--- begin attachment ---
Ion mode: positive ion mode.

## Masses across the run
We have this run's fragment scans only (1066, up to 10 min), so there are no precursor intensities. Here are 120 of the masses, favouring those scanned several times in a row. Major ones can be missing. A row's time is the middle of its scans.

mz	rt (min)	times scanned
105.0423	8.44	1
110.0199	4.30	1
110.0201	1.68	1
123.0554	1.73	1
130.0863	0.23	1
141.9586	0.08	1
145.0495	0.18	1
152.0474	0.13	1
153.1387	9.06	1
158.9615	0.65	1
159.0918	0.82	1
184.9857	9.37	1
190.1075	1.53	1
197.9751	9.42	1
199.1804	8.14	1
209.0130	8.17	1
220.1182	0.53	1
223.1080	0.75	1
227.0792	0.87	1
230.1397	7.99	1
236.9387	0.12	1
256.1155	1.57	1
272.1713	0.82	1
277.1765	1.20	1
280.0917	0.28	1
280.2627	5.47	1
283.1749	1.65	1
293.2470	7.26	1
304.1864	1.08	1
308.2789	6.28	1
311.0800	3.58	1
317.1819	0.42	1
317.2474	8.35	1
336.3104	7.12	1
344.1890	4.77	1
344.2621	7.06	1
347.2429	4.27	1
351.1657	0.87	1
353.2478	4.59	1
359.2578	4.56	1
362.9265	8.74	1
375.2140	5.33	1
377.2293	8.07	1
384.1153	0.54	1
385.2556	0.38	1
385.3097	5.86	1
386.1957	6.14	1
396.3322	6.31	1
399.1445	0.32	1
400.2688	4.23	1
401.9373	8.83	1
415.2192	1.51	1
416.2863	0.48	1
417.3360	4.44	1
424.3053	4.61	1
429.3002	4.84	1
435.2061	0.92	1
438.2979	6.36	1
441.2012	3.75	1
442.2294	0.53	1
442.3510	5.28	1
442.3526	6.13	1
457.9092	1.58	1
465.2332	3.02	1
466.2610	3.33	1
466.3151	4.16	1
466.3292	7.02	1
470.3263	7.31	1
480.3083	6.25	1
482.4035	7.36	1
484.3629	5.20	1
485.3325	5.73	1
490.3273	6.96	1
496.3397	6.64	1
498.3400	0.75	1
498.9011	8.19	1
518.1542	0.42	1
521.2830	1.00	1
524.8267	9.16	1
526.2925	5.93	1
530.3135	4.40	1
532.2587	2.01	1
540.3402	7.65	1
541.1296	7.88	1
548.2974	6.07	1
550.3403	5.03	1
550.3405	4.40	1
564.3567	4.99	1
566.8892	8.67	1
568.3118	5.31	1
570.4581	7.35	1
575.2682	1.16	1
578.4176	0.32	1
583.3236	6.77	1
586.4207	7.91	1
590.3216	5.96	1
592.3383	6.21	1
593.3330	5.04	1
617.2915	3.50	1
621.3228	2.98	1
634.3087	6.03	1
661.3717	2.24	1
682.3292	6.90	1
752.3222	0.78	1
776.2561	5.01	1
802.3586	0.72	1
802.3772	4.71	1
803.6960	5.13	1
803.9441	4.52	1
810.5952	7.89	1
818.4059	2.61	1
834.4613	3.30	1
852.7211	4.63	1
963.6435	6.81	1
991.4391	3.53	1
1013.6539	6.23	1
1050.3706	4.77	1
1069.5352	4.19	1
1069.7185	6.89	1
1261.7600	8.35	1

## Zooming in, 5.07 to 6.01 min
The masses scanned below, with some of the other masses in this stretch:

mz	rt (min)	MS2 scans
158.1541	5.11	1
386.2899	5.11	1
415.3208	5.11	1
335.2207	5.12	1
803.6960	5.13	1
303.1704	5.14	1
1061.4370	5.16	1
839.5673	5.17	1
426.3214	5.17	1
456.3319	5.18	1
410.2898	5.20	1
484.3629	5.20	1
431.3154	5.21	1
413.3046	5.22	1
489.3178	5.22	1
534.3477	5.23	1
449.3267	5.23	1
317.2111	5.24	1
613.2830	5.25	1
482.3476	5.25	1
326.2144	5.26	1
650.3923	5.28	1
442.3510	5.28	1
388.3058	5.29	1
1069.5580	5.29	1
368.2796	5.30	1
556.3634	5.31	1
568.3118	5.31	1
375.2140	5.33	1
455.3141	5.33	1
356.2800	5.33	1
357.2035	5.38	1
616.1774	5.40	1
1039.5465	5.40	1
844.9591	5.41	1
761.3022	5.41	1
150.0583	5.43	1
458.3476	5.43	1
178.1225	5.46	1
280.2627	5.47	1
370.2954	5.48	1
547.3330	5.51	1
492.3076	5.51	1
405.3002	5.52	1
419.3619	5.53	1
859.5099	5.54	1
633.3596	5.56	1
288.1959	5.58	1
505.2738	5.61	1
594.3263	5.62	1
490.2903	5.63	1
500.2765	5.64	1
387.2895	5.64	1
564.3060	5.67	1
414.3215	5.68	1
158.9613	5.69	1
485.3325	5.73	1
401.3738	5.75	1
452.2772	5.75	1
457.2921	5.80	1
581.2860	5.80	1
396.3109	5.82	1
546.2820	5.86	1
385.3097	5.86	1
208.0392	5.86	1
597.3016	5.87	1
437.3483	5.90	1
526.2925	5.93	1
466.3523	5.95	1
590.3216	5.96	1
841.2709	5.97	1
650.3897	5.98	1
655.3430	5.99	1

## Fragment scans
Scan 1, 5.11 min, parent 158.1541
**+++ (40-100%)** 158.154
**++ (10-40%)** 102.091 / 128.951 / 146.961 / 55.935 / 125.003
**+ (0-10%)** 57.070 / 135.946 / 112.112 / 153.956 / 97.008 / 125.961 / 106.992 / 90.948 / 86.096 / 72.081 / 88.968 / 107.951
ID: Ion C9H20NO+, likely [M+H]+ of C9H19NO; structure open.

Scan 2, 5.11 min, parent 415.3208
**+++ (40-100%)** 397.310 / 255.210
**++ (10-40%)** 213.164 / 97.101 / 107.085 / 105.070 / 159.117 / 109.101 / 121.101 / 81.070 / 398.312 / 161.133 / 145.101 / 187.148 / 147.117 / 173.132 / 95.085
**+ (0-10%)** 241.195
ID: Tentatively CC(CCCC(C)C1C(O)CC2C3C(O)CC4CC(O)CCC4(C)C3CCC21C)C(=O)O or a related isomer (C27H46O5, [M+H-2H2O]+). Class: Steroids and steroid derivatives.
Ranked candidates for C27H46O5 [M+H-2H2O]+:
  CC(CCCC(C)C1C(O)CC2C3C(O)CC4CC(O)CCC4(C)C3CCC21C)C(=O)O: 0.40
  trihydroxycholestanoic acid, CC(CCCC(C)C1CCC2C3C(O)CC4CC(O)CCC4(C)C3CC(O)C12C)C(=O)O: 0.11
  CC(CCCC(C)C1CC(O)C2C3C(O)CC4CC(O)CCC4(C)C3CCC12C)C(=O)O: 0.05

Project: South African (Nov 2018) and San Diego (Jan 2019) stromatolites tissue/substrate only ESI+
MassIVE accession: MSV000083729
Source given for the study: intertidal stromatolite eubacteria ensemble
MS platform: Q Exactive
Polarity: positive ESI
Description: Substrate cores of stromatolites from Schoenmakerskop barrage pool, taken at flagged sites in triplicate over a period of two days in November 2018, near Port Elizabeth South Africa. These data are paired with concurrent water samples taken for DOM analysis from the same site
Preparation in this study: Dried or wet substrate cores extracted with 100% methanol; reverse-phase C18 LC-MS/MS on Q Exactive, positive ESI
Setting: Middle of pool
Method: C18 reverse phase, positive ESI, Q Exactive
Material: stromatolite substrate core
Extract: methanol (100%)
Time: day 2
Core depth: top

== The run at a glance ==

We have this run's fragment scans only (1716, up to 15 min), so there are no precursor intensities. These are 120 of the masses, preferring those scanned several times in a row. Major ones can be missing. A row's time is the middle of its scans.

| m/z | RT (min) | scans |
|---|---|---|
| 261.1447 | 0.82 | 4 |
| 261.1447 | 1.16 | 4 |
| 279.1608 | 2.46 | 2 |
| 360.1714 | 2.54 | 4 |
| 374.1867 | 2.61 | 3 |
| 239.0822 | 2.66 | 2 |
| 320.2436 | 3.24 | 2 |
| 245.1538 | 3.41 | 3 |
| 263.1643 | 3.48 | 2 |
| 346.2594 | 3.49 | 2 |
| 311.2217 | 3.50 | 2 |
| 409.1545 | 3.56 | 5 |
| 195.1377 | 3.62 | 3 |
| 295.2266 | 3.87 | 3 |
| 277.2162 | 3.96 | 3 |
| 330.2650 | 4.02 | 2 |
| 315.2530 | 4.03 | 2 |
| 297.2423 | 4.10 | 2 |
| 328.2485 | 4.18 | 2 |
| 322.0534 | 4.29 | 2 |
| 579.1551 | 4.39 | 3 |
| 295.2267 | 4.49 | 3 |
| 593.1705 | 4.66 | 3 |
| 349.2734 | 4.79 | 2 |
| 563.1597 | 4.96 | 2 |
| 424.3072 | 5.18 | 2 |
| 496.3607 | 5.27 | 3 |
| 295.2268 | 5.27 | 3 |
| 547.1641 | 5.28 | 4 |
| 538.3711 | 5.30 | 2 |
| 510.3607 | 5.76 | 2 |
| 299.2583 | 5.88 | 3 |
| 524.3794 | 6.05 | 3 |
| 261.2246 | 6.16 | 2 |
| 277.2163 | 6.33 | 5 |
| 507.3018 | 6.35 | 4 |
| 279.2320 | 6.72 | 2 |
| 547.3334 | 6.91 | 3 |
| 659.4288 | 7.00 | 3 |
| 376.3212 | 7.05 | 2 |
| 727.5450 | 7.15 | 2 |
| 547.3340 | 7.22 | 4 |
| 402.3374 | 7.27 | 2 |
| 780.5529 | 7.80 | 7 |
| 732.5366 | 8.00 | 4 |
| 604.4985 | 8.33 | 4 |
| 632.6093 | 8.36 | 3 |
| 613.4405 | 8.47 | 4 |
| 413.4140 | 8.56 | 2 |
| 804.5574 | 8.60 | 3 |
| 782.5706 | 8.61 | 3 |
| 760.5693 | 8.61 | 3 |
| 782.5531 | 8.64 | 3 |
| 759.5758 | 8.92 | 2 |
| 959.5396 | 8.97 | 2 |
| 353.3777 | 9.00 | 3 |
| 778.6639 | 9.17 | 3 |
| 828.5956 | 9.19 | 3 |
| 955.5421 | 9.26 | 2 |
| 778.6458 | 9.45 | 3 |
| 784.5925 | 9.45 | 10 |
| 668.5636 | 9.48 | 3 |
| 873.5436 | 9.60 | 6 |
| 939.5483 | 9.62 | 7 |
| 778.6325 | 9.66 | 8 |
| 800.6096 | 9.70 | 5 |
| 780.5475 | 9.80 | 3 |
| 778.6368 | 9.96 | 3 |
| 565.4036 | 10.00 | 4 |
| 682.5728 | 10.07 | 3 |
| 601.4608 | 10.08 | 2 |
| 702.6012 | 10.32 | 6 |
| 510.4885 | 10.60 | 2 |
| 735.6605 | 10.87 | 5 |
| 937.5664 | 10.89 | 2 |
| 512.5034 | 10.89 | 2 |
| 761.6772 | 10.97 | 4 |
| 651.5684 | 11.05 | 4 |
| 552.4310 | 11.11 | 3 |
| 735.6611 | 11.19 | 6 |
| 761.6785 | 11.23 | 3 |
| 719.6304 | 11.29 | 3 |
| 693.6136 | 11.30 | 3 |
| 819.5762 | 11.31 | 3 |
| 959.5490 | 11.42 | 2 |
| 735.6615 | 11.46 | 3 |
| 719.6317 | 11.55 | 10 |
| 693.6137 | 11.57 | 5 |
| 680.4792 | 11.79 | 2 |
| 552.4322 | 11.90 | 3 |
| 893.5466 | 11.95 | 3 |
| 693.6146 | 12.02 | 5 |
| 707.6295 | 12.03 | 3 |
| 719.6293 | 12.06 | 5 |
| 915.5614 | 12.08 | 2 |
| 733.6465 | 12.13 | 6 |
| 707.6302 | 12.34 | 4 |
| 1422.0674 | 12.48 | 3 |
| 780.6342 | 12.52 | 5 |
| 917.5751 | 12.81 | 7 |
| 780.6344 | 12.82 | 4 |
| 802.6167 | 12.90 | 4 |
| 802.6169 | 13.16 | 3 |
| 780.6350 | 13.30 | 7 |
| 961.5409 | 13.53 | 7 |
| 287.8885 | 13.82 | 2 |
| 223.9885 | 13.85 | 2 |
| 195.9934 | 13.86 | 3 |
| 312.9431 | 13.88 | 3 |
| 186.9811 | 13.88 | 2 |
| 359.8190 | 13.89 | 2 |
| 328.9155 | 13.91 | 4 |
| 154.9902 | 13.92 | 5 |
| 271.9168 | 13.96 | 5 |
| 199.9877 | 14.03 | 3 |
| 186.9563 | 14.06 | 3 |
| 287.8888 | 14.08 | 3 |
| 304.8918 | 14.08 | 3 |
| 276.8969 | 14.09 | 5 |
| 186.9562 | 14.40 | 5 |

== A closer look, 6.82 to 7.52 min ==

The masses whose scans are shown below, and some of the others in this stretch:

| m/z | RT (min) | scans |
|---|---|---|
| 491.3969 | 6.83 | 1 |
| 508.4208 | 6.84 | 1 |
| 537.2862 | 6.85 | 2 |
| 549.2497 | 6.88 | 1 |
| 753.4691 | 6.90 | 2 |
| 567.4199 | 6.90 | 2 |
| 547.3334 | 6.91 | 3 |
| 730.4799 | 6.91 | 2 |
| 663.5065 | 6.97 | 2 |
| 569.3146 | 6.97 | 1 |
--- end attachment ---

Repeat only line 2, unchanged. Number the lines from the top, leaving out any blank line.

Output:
## Masses across the run